Reviewed on: PC. Copy supplied by publisher.
Capturing the vibe of classic video games while implementing the benefits of modern technology is a tricky thing to pull off, with last year’s DOOM being a rare exception. But where id Software’s sequel was a modern looking shooter with classic influences, Strafe by Pixel Titans strives to achieve the opposite: to bring that retro FPS feel kicking and screaming back into the modern landscape. And on that front it succeeds, but sadly it stumbles in other ways.
From the moment you boot up Strafe, it’s clear the game wears its influences on its sleeve. Publisher Devolver Digital’s introductory logo appears in a super pixelated fashion, leading on to present the game’s title adorning the catchphrase: “bleeding edge graphics and gameplay ©1996”. From there, a tutorial video in the same vein as those horrendously written and performed live action cutscenes from games of the mid 90s plays, only this time we know/hope it’s intentional.
The woman in the video explains that players are taking on the role of a Scrapper, someone who must face bunches of monsters and collect scrap metal in one of the games four areas. If you’re wondering why anyone would be wanting to do that, you’re already overthinking the premise. You’re here to shoot bad guys and collect scrap metal, and this joke already doesn’t work but why are you even still here, go shoot some bad guys already.
Strafe’s gameplay certainly channels the likes of classic Quake but with a roguelike dungeon crawling twist. Players choose their starting weapon of choice before jumping headlong into the game, where they must run-n-gun their way through hordes of varying enemy types in randomly generated levels to reach the exit to the next stage. Cover based shooting this ain’t, as true to the mid-90s style and titular foreshadowing, strafing is vital in order to survive the bloodshed. As is customary with rougelike games, death is a severe punishment, in this case resulting in you needing to start the entire run all over again.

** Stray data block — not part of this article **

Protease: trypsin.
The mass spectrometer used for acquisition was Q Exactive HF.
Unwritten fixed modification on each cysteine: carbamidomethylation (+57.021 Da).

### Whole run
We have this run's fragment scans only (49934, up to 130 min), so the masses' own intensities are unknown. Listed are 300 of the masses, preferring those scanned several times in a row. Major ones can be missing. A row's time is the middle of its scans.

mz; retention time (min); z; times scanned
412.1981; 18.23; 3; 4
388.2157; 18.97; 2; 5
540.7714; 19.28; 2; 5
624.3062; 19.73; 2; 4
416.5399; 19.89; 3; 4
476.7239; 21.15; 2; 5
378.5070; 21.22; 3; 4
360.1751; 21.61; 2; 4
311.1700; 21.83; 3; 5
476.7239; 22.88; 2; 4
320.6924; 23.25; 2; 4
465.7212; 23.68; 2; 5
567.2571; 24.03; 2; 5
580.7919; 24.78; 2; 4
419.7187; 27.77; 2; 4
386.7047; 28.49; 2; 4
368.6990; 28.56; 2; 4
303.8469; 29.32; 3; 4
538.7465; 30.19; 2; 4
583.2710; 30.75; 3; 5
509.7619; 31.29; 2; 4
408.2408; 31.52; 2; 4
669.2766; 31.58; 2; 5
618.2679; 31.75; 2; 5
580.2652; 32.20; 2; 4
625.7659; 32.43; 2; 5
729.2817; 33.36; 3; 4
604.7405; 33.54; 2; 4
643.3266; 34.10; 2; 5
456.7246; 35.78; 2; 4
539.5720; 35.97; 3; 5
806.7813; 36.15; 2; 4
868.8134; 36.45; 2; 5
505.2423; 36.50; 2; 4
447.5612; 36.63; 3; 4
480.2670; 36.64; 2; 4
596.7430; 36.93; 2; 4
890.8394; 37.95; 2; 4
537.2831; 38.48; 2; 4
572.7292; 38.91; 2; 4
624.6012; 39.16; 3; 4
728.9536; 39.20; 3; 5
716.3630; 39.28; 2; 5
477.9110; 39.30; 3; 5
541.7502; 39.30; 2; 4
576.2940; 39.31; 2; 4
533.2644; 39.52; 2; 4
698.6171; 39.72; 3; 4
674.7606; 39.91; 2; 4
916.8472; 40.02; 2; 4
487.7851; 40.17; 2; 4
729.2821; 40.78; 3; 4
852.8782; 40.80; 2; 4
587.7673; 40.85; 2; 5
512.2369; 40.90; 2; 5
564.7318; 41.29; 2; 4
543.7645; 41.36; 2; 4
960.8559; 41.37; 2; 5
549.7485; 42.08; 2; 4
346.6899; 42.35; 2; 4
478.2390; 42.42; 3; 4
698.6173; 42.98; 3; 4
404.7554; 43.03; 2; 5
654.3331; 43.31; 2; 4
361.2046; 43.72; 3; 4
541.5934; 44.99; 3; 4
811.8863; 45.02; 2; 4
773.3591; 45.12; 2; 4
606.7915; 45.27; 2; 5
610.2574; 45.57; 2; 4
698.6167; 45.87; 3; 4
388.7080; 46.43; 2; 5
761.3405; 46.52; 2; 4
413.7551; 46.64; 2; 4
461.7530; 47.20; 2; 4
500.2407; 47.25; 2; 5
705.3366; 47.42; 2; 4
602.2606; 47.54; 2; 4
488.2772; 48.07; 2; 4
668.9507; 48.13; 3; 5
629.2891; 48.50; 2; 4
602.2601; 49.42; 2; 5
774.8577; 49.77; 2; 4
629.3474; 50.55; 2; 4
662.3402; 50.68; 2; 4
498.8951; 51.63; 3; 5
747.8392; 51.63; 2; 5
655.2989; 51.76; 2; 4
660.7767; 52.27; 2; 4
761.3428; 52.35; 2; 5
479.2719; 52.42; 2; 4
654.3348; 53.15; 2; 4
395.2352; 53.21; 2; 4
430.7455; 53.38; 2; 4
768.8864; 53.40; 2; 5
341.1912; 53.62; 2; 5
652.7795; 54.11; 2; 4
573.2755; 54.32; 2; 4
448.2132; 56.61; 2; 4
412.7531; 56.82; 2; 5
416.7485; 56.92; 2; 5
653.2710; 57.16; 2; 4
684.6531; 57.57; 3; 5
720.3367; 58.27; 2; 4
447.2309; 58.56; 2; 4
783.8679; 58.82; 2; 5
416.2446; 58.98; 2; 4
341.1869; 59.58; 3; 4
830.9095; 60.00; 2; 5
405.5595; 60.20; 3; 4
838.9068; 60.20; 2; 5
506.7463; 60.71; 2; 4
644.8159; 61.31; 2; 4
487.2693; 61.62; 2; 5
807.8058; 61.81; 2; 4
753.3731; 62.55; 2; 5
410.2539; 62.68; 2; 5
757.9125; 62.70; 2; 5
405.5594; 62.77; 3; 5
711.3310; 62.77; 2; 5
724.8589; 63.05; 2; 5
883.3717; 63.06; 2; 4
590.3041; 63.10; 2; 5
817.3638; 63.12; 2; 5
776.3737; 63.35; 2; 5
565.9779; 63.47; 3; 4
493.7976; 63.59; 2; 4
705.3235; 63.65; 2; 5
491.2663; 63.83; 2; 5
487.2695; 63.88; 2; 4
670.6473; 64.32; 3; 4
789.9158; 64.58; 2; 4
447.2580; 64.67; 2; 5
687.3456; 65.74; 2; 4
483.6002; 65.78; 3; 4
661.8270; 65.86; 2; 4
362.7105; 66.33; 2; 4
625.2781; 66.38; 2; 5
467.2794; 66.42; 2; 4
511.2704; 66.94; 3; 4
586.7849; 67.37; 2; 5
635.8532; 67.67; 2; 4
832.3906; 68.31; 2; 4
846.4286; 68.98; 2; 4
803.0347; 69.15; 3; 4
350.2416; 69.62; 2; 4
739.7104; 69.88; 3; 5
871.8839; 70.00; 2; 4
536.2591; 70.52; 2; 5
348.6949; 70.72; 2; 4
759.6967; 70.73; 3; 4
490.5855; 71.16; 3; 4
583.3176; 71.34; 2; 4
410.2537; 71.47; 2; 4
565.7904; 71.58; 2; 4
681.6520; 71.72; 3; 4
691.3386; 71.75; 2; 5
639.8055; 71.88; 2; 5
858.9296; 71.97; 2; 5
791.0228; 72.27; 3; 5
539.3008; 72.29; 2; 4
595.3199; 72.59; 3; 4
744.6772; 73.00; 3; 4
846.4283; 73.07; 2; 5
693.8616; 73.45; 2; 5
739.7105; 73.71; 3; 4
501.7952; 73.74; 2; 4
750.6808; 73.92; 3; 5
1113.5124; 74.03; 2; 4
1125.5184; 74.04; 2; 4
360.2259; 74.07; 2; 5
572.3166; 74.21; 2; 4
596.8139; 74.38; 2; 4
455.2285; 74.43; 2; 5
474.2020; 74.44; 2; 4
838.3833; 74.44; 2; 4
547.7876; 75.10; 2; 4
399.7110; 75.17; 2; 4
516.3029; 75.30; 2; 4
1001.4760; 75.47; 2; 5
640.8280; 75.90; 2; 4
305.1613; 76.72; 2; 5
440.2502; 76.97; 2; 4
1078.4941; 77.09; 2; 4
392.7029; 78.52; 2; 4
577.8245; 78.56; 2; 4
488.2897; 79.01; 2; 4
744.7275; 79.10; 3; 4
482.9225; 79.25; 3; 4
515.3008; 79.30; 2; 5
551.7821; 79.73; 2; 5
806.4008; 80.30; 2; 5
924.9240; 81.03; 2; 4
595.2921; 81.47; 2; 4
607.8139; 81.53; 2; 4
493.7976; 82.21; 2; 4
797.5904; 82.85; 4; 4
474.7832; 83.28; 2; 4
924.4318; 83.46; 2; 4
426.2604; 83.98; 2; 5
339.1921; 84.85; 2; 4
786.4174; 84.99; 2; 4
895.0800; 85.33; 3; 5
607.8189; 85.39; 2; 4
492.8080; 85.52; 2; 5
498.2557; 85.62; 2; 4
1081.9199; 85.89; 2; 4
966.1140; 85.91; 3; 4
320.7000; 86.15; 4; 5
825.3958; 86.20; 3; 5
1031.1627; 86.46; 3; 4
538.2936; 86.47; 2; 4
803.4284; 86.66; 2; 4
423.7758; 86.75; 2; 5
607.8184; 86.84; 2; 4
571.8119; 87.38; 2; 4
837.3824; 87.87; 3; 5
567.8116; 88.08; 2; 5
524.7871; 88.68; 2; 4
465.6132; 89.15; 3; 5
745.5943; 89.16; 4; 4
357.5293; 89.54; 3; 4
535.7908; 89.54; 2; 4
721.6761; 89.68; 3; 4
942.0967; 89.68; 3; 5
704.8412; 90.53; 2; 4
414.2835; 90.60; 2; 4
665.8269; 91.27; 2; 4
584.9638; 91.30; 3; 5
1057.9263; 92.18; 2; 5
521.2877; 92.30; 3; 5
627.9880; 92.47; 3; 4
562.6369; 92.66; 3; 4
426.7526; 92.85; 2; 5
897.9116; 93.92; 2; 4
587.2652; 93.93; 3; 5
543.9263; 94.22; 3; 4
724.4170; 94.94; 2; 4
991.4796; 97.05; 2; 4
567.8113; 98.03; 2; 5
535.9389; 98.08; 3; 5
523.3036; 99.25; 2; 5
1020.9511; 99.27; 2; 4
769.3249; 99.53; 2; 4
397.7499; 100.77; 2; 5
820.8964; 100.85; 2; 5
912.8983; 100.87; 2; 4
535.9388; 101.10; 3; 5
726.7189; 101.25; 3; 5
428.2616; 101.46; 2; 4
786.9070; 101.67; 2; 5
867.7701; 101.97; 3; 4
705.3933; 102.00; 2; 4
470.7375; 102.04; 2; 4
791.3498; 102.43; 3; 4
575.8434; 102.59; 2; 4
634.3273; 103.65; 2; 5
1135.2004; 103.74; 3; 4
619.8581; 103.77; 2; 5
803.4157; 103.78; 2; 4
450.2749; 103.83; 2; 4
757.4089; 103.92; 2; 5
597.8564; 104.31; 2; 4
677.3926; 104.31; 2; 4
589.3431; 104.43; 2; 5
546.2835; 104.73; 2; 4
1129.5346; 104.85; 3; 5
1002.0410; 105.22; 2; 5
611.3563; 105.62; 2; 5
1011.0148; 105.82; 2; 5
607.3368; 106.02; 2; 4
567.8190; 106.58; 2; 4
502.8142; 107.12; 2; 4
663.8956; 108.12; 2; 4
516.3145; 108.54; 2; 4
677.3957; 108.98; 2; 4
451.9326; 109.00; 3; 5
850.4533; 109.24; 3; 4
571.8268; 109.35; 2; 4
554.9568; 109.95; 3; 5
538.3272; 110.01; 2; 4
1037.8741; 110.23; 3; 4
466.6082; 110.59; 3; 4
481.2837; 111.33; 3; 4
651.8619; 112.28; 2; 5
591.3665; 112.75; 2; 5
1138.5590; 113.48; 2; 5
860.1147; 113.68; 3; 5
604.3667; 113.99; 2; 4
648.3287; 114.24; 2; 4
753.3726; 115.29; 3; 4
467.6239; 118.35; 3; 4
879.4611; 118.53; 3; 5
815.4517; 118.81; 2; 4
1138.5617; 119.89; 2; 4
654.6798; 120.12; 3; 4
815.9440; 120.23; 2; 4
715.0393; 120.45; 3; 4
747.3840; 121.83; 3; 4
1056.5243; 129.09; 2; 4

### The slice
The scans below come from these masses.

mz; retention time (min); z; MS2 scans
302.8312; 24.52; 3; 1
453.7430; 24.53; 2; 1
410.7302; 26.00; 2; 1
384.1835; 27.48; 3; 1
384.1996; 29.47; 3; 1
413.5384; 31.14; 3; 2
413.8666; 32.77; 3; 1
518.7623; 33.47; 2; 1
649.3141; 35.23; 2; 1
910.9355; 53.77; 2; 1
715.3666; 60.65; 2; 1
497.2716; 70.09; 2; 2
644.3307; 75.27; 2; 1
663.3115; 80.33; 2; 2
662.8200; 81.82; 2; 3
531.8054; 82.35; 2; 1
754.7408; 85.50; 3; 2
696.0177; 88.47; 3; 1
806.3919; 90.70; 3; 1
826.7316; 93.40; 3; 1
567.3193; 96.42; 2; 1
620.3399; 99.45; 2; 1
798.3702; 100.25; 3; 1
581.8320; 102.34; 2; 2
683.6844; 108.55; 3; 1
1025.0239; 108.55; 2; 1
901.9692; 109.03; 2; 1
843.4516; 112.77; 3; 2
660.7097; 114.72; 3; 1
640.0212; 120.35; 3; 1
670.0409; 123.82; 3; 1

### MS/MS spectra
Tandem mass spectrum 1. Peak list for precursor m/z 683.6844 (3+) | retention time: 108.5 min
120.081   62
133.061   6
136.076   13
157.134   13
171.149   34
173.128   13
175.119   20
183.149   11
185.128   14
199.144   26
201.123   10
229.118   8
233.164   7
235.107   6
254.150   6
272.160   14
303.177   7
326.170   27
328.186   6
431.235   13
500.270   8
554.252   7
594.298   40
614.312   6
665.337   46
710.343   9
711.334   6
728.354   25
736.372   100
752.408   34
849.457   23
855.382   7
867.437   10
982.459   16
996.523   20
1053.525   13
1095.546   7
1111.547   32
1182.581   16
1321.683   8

The game really nails the 90s visual aesthetic, while also improving on it thanks to the aid of modern technology. Blasting enemies in the face results in pixelated blood splattering all over the walls; lights flicker ominously; all set to a pumping 90s soundtrack.
The highly sought after scrap is collected by opening chests, and killing enemies for some reason, and can be used at stations found throughout levels to craft ammo and armour, as well as being cashed in between certain levels to buy upgrades for your character. On top of that, there are booths scattered about the place containing robots who will upgrade your array of guns to have new firing modes. My personal favourite is having the laser rifle upgraded to ricochet off walls and shoot around corners.
Now on paper, the premise of a randomly generated, Quake style dungeon crawler sounds like a lot of fun, and I certainly found it to be at first. The feel of strafing around large groups of enemies, jumping up and over them while targeting your shots at the same time like a never stopping killing machine is just as great now as it was 20 years ago. But for me personally, the roguelike, permadeath aspect of the game is its greatest downfall.